In Judaism, when someone has died, it is customary to add the expression, “May their memory be for a blessing” after mentioning the deceased by name. In Hebrew, the expression is “zichrona livracha” (feminine, “zichrono livracha” (masculine), or “zichronam livracha” (plural or gender-neutral) and is typically abbreviated as z”l when writing. This serves a similar function as describing someone as “the late [insert name here].” Alternatively, the honorifics “aleha hashalom” (feminine) or “hashalom alav” (masculine)
A sukkah is a temporary, hut-like dwelling built during the holiday of Sukkot. (In fact, the word sukkot is the plural of sukkah.)
Thought it was once common for Jewish brides to be veiled, today's brides have several options.
Kiddushin, the Hebrew word for the Jewish wedding ritual, means “holiness.” The word has the same linguistic root as kadosh, meaning “holy.”
In Reform Judaism, witnesses may be of any gender, above b’nei mitzvah age (13 or older), and customarily, identify as Jewish, although some clergy permit individuals from other backgrounds and faiths to serve as ketubah witnesses. Some clergy also will allow additional witnesses, so you can honor three or even four friends as witnesses.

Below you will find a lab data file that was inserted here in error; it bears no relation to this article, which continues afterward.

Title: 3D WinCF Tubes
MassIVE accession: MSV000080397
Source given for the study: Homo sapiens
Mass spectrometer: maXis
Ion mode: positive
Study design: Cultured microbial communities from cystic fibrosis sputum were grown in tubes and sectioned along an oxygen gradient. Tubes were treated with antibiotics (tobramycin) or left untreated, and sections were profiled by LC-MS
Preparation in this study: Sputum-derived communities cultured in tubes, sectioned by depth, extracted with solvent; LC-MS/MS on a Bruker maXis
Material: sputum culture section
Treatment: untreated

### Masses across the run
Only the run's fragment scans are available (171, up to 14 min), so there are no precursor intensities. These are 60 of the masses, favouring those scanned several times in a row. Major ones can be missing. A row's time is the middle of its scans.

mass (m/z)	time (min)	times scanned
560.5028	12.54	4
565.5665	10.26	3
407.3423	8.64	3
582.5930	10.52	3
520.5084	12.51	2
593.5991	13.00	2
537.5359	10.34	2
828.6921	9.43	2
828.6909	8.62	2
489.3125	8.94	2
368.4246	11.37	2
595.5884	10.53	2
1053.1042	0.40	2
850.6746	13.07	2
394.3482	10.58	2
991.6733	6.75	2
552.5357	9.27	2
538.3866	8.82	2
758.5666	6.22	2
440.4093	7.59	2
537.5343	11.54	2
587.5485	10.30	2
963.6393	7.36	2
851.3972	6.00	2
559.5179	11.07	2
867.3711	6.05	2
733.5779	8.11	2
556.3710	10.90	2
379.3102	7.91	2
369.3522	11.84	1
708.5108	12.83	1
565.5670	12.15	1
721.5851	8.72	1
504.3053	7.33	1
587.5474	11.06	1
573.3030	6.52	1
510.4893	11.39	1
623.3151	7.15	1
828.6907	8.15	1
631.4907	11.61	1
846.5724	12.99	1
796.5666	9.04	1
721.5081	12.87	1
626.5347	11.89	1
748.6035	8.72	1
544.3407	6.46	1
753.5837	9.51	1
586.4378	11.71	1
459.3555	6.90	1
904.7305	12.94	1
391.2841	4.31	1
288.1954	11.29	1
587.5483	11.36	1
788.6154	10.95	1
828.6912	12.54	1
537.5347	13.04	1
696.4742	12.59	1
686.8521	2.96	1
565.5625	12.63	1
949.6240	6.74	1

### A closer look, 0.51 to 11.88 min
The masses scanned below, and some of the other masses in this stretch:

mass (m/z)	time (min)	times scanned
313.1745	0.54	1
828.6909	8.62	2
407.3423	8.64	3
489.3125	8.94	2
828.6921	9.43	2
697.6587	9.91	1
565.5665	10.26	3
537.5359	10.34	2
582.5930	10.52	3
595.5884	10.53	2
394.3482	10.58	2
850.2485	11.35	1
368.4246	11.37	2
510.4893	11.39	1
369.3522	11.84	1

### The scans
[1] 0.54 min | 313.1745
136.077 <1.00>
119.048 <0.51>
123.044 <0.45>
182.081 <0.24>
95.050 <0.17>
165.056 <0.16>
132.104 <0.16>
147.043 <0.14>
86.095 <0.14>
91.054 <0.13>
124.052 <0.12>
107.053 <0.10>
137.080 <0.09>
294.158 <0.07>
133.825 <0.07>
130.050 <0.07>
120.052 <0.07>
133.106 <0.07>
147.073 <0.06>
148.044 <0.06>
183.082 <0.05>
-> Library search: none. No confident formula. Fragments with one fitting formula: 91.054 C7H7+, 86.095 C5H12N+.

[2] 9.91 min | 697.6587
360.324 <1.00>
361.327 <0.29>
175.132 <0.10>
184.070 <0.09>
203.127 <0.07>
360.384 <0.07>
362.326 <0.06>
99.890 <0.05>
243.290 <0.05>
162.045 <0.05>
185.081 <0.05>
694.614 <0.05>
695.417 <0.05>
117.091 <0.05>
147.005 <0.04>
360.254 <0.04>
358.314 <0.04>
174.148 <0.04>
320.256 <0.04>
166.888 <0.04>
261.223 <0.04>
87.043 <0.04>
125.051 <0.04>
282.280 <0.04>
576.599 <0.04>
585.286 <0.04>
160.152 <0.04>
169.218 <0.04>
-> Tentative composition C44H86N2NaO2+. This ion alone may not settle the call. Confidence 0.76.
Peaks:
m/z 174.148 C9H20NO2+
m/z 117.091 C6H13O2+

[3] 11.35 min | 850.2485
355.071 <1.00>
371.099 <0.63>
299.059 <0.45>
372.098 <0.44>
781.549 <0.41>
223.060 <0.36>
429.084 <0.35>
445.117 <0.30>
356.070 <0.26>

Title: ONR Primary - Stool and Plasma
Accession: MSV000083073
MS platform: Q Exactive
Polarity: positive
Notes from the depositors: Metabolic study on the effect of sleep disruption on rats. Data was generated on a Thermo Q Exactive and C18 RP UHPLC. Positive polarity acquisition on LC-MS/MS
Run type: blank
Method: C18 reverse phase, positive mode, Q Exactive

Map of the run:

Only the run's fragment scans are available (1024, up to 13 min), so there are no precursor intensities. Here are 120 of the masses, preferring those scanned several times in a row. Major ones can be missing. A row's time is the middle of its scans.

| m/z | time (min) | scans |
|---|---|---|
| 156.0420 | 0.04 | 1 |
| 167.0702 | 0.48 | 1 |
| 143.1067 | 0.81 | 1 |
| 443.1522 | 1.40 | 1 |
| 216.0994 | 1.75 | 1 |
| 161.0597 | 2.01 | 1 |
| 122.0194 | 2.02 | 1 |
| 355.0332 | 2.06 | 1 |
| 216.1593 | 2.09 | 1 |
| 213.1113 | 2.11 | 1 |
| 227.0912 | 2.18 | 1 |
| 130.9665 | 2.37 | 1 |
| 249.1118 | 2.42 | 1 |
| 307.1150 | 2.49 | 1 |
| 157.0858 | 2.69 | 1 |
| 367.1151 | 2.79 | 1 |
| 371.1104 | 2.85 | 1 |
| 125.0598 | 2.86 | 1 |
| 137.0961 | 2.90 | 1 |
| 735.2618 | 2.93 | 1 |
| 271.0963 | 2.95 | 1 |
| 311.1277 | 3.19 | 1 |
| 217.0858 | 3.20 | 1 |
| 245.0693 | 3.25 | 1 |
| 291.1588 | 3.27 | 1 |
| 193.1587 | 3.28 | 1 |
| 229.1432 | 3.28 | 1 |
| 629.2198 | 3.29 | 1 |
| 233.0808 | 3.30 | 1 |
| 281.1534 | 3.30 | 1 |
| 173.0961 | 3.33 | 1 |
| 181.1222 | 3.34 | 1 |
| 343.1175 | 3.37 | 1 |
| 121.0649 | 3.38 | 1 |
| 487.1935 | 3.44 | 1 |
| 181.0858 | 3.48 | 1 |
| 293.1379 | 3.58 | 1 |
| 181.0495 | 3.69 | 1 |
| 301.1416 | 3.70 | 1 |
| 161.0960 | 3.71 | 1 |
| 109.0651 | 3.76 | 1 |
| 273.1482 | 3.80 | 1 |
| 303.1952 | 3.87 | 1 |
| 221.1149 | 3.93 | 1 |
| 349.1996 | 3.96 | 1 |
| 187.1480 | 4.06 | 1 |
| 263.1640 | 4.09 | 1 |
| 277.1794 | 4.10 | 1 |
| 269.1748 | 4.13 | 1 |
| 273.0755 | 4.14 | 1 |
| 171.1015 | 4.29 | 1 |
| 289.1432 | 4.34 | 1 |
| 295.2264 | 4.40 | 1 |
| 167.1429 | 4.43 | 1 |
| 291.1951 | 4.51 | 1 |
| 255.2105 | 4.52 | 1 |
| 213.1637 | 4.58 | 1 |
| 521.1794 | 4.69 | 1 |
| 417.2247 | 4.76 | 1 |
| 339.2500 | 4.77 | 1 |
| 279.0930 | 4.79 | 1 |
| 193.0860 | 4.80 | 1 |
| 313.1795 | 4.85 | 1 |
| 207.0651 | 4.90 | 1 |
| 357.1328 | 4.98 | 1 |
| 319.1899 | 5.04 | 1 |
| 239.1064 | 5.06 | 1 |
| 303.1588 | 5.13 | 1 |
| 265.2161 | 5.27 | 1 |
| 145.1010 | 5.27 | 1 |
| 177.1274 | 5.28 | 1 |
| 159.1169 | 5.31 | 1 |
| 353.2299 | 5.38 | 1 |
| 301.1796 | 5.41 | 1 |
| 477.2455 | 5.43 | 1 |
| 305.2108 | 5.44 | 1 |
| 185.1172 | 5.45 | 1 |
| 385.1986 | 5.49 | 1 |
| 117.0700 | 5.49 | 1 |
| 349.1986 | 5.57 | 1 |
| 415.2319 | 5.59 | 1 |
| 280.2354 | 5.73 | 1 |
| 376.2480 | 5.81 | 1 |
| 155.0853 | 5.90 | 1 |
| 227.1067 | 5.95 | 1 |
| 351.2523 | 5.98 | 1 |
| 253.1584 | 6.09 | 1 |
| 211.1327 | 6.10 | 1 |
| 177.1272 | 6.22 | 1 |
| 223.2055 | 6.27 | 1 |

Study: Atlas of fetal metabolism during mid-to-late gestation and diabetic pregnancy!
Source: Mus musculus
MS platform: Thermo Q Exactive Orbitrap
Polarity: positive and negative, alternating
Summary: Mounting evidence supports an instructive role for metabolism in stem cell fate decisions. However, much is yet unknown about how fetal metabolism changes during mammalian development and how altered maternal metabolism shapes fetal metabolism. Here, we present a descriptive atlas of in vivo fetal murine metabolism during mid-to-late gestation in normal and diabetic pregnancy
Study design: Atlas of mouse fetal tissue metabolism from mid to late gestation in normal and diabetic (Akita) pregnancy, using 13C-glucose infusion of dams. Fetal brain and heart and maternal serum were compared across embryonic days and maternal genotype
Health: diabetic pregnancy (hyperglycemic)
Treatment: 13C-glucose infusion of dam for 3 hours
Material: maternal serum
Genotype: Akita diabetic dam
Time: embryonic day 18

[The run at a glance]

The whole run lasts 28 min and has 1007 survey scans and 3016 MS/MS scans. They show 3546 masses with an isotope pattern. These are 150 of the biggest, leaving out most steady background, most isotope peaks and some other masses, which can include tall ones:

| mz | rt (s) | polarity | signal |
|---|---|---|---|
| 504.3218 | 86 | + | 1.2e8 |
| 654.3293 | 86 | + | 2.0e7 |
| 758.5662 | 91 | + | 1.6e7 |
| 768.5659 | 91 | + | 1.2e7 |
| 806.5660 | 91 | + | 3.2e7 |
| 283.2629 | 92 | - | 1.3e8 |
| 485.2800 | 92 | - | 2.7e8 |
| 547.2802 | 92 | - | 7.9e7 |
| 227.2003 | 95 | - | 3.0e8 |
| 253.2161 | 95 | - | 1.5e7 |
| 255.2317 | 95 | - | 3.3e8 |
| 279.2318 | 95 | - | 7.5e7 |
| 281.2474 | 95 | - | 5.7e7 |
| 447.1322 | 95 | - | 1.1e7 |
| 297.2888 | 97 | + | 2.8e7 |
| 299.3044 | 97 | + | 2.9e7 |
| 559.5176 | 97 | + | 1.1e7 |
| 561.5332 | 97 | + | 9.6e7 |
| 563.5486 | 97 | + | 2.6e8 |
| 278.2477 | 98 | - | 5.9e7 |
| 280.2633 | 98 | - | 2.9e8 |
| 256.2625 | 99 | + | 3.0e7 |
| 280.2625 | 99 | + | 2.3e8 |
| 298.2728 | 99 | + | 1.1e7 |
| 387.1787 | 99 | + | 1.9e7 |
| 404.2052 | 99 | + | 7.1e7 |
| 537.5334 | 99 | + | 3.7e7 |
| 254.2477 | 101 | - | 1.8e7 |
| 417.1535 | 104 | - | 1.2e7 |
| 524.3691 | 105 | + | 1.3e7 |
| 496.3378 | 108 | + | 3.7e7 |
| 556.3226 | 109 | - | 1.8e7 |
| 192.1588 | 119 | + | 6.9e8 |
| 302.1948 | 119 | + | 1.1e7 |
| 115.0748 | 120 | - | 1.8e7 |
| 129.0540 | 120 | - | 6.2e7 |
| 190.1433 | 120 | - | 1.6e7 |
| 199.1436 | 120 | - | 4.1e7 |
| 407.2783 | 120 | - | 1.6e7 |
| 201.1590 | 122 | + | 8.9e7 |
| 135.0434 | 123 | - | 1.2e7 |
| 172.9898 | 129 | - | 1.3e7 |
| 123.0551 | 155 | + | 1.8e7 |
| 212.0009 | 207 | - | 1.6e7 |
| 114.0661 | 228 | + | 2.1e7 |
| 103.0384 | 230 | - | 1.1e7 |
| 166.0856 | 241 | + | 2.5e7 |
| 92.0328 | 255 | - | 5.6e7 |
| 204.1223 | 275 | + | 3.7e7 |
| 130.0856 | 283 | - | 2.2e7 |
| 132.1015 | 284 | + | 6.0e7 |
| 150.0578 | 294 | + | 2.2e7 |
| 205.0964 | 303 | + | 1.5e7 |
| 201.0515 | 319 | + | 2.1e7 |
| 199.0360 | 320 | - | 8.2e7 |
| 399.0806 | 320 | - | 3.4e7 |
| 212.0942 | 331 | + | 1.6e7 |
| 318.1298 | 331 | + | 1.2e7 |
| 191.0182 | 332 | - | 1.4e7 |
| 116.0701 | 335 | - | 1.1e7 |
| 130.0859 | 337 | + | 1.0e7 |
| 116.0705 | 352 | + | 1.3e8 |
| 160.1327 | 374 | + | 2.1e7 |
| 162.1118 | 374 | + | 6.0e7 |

If you have a wedding ring in mind that you’d like to use in lieu of a solid gold or silver band, you should speak with your officiant about choosing the type of ring (or rings) that best suit you, your relationship, and your custom.
The wedding partners honor two friends by asking them to sign the document as witnesses. Usually, the witnesses are expected to sign their names in Hebrew. If you aren’t sure how to do that, ask the wedding couple for guidance and they can speak with their clergy about how to make that work.
Should we invite our officiating rabbi or cantor – along with a partner or spouse – to our wedding reception?
Your officiating rabbi or cantor – along with a partner or guest – will certainly appreciate an invitation to your reception. It’s a thoughtful gesture on your part, and some consider it proper etiquette.
If your witnesses aren’t comfortable writing in Hebrew, consult your officiating rabbi or cantor for their practices and preferences
Wedding honoraria vary widely by geography and circumstance, so it’s not possible to give a definitive answer.